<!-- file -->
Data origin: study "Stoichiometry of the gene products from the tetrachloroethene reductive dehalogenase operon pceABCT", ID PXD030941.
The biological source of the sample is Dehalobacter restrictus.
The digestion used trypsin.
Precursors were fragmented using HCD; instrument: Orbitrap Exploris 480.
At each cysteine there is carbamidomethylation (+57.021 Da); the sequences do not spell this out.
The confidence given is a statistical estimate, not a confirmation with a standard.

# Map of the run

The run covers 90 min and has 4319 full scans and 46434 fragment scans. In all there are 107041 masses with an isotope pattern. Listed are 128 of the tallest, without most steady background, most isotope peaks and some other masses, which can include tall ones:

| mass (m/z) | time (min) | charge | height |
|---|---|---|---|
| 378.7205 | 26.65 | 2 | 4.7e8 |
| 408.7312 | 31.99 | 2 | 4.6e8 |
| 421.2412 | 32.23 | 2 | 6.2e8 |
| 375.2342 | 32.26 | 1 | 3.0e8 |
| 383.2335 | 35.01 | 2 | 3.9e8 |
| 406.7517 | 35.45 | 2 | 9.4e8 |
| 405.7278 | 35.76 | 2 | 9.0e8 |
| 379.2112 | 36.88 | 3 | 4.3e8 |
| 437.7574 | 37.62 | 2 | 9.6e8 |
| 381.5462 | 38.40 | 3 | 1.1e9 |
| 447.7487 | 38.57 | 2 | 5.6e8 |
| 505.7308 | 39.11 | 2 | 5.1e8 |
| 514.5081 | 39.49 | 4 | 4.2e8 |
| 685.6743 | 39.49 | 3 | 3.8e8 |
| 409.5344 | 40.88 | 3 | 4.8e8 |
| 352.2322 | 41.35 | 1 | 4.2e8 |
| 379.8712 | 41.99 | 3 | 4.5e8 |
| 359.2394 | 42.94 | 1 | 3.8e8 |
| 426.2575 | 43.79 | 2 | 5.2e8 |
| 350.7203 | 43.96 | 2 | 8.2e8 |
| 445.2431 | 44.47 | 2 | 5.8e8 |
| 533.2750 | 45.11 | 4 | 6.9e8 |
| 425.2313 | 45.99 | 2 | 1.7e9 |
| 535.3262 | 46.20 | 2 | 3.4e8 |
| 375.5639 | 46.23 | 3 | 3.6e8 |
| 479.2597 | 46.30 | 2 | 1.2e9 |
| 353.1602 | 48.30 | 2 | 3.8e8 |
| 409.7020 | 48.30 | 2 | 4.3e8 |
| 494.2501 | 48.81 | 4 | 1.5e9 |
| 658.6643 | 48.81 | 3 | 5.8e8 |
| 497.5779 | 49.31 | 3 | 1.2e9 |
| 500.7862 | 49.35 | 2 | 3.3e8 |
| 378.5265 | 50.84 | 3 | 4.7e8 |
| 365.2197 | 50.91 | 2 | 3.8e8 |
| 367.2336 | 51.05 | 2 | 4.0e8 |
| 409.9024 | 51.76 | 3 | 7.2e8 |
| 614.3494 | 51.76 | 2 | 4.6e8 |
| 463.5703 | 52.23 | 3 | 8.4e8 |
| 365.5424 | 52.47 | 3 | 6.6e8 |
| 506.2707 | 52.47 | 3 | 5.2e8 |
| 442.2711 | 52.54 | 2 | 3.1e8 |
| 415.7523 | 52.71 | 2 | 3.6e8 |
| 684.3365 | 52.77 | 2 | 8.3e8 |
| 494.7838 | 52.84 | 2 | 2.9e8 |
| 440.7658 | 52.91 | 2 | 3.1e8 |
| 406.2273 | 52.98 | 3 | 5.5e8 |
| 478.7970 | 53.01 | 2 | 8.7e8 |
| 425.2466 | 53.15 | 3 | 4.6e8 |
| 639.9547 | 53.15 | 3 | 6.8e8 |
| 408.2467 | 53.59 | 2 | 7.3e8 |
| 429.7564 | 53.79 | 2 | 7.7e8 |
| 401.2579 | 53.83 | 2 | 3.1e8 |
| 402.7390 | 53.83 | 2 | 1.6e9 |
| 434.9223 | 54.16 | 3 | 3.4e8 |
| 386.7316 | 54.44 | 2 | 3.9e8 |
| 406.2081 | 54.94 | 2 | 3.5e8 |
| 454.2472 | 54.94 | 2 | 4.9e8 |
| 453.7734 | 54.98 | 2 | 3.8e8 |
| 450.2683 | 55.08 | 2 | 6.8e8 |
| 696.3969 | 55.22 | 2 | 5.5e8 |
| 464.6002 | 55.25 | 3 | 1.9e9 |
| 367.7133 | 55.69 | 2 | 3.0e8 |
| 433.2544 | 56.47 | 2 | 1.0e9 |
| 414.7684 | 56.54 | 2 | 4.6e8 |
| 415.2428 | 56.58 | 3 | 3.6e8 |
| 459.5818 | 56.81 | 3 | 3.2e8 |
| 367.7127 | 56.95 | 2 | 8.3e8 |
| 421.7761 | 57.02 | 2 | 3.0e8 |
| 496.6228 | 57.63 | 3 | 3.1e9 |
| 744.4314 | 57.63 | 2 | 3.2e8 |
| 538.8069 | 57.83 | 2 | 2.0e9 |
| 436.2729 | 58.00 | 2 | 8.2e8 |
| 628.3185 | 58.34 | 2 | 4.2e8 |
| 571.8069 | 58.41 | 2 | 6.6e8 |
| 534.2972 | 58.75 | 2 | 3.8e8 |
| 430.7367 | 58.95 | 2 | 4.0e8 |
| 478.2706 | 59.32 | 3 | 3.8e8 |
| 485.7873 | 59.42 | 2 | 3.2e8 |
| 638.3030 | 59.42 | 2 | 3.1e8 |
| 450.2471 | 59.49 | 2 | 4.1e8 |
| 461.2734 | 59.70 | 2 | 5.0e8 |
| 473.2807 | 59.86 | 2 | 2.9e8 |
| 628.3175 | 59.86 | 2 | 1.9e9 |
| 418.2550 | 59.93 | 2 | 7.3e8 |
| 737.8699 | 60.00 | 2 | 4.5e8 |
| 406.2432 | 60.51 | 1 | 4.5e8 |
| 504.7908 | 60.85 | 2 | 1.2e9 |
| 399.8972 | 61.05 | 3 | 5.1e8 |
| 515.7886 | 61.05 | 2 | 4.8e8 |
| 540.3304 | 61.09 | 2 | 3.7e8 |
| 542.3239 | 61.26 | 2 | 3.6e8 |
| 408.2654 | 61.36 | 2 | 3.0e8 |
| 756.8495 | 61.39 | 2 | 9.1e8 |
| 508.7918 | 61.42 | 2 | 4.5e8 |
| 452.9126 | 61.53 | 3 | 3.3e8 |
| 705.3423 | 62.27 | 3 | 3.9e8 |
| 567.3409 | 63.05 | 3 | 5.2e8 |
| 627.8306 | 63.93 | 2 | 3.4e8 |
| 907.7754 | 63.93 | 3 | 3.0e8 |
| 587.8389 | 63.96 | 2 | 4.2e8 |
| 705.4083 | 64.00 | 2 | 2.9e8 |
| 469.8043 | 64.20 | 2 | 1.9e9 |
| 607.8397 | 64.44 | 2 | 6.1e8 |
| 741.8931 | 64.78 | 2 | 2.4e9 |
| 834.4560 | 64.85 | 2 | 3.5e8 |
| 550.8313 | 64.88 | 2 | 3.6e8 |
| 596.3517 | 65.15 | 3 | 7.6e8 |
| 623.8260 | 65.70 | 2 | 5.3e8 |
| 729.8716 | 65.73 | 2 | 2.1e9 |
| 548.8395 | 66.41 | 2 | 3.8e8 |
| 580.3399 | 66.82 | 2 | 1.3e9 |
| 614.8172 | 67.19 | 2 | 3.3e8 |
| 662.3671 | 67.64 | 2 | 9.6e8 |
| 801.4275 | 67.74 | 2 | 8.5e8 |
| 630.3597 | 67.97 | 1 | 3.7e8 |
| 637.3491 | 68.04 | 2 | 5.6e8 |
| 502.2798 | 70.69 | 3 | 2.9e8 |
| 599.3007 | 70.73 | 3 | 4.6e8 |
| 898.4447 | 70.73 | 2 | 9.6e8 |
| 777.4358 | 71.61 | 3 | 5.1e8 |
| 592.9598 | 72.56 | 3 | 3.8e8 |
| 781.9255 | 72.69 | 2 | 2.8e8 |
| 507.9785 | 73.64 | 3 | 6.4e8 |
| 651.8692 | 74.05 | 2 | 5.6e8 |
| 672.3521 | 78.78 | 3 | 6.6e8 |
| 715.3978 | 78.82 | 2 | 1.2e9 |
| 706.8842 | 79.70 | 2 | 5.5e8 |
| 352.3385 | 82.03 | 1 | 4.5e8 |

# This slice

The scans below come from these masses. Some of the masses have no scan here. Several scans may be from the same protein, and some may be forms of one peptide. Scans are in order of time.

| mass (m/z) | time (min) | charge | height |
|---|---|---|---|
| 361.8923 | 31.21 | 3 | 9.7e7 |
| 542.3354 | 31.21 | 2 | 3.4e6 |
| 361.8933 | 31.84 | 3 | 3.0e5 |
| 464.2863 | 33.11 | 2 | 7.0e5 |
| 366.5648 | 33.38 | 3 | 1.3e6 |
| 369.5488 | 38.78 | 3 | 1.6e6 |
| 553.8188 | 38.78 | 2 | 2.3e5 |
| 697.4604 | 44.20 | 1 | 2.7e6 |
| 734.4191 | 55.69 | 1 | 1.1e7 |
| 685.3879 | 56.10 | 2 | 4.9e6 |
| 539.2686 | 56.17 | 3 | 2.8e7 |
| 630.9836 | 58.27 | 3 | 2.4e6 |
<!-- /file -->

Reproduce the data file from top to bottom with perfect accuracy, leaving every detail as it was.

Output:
Data origin: study "Stoichiometry of the gene products from the tetrachloroethene reductive dehalogenase operon pceABCT", ID PXD030941.
The biological source of the sample is Dehalobacter restrictus.
The digestion used trypsin.
Precursors were fragmented using HCD; instrument: Orbitrap Exploris 480.
At each cysteine there is carbamidomethylation (+57.021 Da); the sequences do not spell this out.
The confidence given is a statistical estimate, not a confirmation with a standard.

# Map of the run

The run covers 90 min and has 4319 full scans and 46434 fragment scans. In all there are 107041 masses with an isotope pattern. Listed are 128 of the tallest, without most steady background, most isotope peaks and some other masses, which can include tall ones:

| mass (m/z) | time (min) | charge | height |
|---|---|---|---|
| 378.7205 | 26.65 | 2 | 4.7e8 |
| 408.7312 | 31.99 | 2 | 4.6e8 |
| 421.2412 | 32.23 | 2 | 6.2e8 |
| 375.2342 | 32.26 | 1 | 3.0e8 |
| 383.2335 | 35.01 | 2 | 3.9e8 |
| 406.7517 | 35.45 | 2 | 9.4e8 |
| 405.7278 | 35.76 | 2 | 9.0e8 |
| 379.2112 | 36.88 | 3 | 4.3e8 |
| 437.7574 | 37.62 | 2 | 9.6e8 |
| 381.5462 | 38.40 | 3 | 1.1e9 |
| 447.7487 | 38.57 | 2 | 5.6e8 |
| 505.7308 | 39.11 | 2 | 5.1e8 |
| 514.5081 | 39.49 | 4 | 4.2e8 |
| 685.6743 | 39.49 | 3 | 3.8e8 |
| 409.5344 | 40.88 | 3 | 4.8e8 |
| 352.2322 | 41.35 | 1 | 4.2e8 |
| 379.8712 | 41.99 | 3 | 4.5e8 |
| 359.2394 | 42.94 | 1 | 3.8e8 |
| 426.2575 | 43.79 | 2 | 5.2e8 |
| 350.7203 | 43.96 | 2 | 8.2e8 |
| 445.2431 | 44.47 | 2 | 5.8e8 |
| 533.2750 | 45.11 | 4 | 6.9e8 |
| 425.2313 | 45.99 | 2 | 1.7e9 |
| 535.3262 | 46.20 | 2 | 3.4e8 |
| 375.5639 | 46.23 | 3 | 3.6e8 |
| 479.2597 | 46.30 | 2 | 1.2e9 |
| 353.1602 | 48.30 | 2 | 3.8e8 |
| 409.7020 | 48.30 | 2 | 4.3e8 |
| 494.2501 | 48.81 | 4 | 1.5e9 |
| 658.6643 | 48.81 | 3 | 5.8e8 |
| 497.5779 | 49.31 | 3 | 1.2e9 |
| 500.7862 | 49.35 | 2 | 3.3e8 |
| 378.5265 | 50.84 | 3 | 4.7e8 |
| 365.2197 | 50.91 | 2 | 3.8e8 |
| 367.2336 | 51.05 | 2 | 4.0e8 |
| 409.9024 | 51.76 | 3 | 7.2e8 |
| 614.3494 | 51.76 | 2 | 4.6e8 |
| 463.5703 | 52.23 | 3 | 8.4e8 |
| 365.5424 | 52.47 | 3 | 6.6e8 |
| 506.2707 | 52.47 | 3 | 5.2e8 |
| 442.2711 | 52.54 | 2 | 3.1e8 |
| 415.7523 | 52.71 | 2 | 3.6e8 |
| 684.3365 | 52.77 | 2 | 8.3e8 |
| 494.7838 | 52.84 | 2 | 2.9e8 |
| 440.7658 | 52.91 | 2 | 3.1e8 |
| 406.2273 | 52.98 | 3 | 5.5e8 |
| 478.7970 | 53.01 | 2 | 8.7e8 |
| 425.2466 | 53.15 | 3 | 4.6e8 |
| 639.9547 | 53.15 | 3 | 6.8e8 |
| 408.2467 | 53.59 | 2 | 7.3e8 |
| 429.7564 | 53.79 | 2 | 7.7e8 |
| 401.2579 | 53.83 | 2 | 3.1e8 |
| 402.7390 | 53.83 | 2 | 1.6e9 |
| 434.9223 | 54.16 | 3 | 3.4e8 |
| 386.7316 | 54.44 | 2 | 3.9e8 |
| 406.2081 | 54.94 | 2 | 3.5e8 |
| 454.2472 | 54.94 | 2 | 4.9e8 |
| 453.7734 | 54.98 | 2 | 3.8e8 |
| 450.2683 | 55.08 | 2 | 6.8e8 |
| 696.3969 | 55.22 | 2 | 5.5e8 |
| 464.6002 | 55.25 | 3 | 1.9e9 |
| 367.7133 | 55.69 | 2 | 3.0e8 |
| 433.2544 | 56.47 | 2 | 1.0e9 |
| 414.7684 | 56.54 | 2 | 4.6e8 |
| 415.2428 | 56.58 | 3 | 3.6e8 |
| 459.5818 | 56.81 | 3 | 3.2e8 |
| 367.7127 | 56.95 | 2 | 8.3e8 |
| 421.7761 | 57.02 | 2 | 3.0e8 |
| 496.6228 | 57.63 | 3 | 3.1e9 |
| 744.4314 | 57.63 | 2 | 3.2e8 |
| 538.8069 | 57.83 | 2 | 2.0e9 |
| 436.2729 | 58.00 | 2 | 8.2e8 |
| 628.3185 | 58.34 | 2 | 4.2e8 |
| 571.8069 | 58.41 | 2 | 6.6e8 |
| 534.2972 | 58.75 | 2 | 3.8e8 |
| 430.7367 | 58.95 | 2 | 4.0e8 |
| 478.2706 | 59.32 | 3 | 3.8e8 |
| 485.7873 | 59.42 | 2 | 3.2e8 |
| 638.3030 | 59.42 | 2 | 3.1e8 |
| 450.2471 | 59.49 | 2 | 4.1e8 |
| 461.2734 | 59.70 | 2 | 5.0e8 |
| 473.2807 | 59.86 | 2 | 2.9e8 |
| 628.3175 | 59.86 | 2 | 1.9e9 |
| 418.2550 | 59.93 | 2 | 7.3e8 |
| 737.8699 | 60.00 | 2 | 4.5e8 |
| 406.2432 | 60.51 | 1 | 4.5e8 |
| 504.7908 | 60.85 | 2 | 1.2e9 |
| 399.8972 | 61.05 | 3 | 5.1e8 |
| 515.7886 | 61.05 | 2 | 4.8e8 |
| 540.3304 | 61.09 | 2 | 3.7e8 |
| 542.3239 | 61.26 | 2 | 3.6e8 |
| 408.2654 | 61.36 | 2 | 3.0e8 |
| 756.8495 | 61.39 | 2 | 9.1e8 |
| 508.7918 | 61.42 | 2 | 4.5e8 |
| 452.9126 | 61.53 | 3 | 3.3e8 |
| 705.3423 | 62.27 | 3 | 3.9e8 |
| 567.3409 | 63.05 | 3 | 5.2e8 |
| 627.8306 | 63.93 | 2 | 3.4e8 |
| 907.7754 | 63.93 | 3 | 3.0e8 |
| 587.8389 | 63.96 | 2 | 4.2e8 |
| 705.4083 | 64.00 | 2 | 2.9e8 |
| 469.8043 | 64.20 | 2 | 1.9e9 |
| 607.8397 | 64.44 | 2 | 6.1e8 |
| 741.8931 | 64.78 | 2 | 2.4e9 |
| 834.4560 | 64.85 | 2 | 3.5e8 |
| 550.8313 | 64.88 | 2 | 3.6e8 |
| 596.3517 | 65.15 | 3 | 7.6e8 |
| 623.8260 | 65.70 | 2 | 5.3e8 |
| 729.8716 | 65.73 | 2 | 2.1e9 |
| 548.8395 | 66.41 | 2 | 3.8e8 |
| 580.3399 | 66.82 | 2 | 1.3e9 |
| 614.8172 | 67.19 | 2 | 3.3e8 |
| 662.3671 | 67.64 | 2 | 9.6e8 |
| 801.4275 | 67.74 | 2 | 8.5e8 |
| 630.3597 | 67.97 | 1 | 3.7e8 |
| 637.3491 | 68.04 | 2 | 5.6e8 |
| 502.2798 | 70.69 | 3 | 2.9e8 |
| 599.3007 | 70.73 | 3 | 4.6e8 |
| 898.4447 | 70.73 | 2 | 9.6e8 |
| 777.4358 | 71.61 | 3 | 5.1e8 |
| 592.9598 | 72.56 | 3 | 3.8e8 |
| 781.9255 | 72.69 | 2 | 2.8e8 |
| 507.9785 | 73.64 | 3 | 6.4e8 |
| 651.8692 | 74.05 | 2 | 5.6e8 |
| 672.3521 | 78.78 | 3 | 6.6e8 |
| 715.3978 | 78.82 | 2 | 1.2e9 |
| 706.8842 | 79.70 | 2 | 5.5e8 |
| 352.3385 | 82.03 | 1 | 4.5e8 |

# This slice

The scans below come from these masses. Some of the masses have no scan here. Several scans may be from the same protein, and some may be forms of one peptide. Scans are in order of time.

| mass (m/z) | time (min) | charge | height |
|---|---|---|---|
| 361.8923 | 31.21 | 3 | 9.7e7 |
| 542.3354 | 31.21 | 2 | 3.4e6 |
| 361.8933 | 31.84 | 3 | 3.0e5 |
| 464.2863 | 33.11 | 2 | 7.0e5 |
| 366.5648 | 33.38 | 3 | 1.3e6 |
| 369.5488 | 38.78 | 3 | 1.6e6 |
| 553.8188 | 38.78 | 2 | 2.3e5 |
| 697.4604 | 44.20 | 1 | 2.7e6 |
| 734.4191 | 55.69 | 1 | 1.1e7 |
| 685.3879 | 56.10 | 2 | 4.9e6 |
| 539.2686 | 56.17 | 3 | 2.8e7 |
| 630.9836 | 58.27 | 3 | 2.4e6 |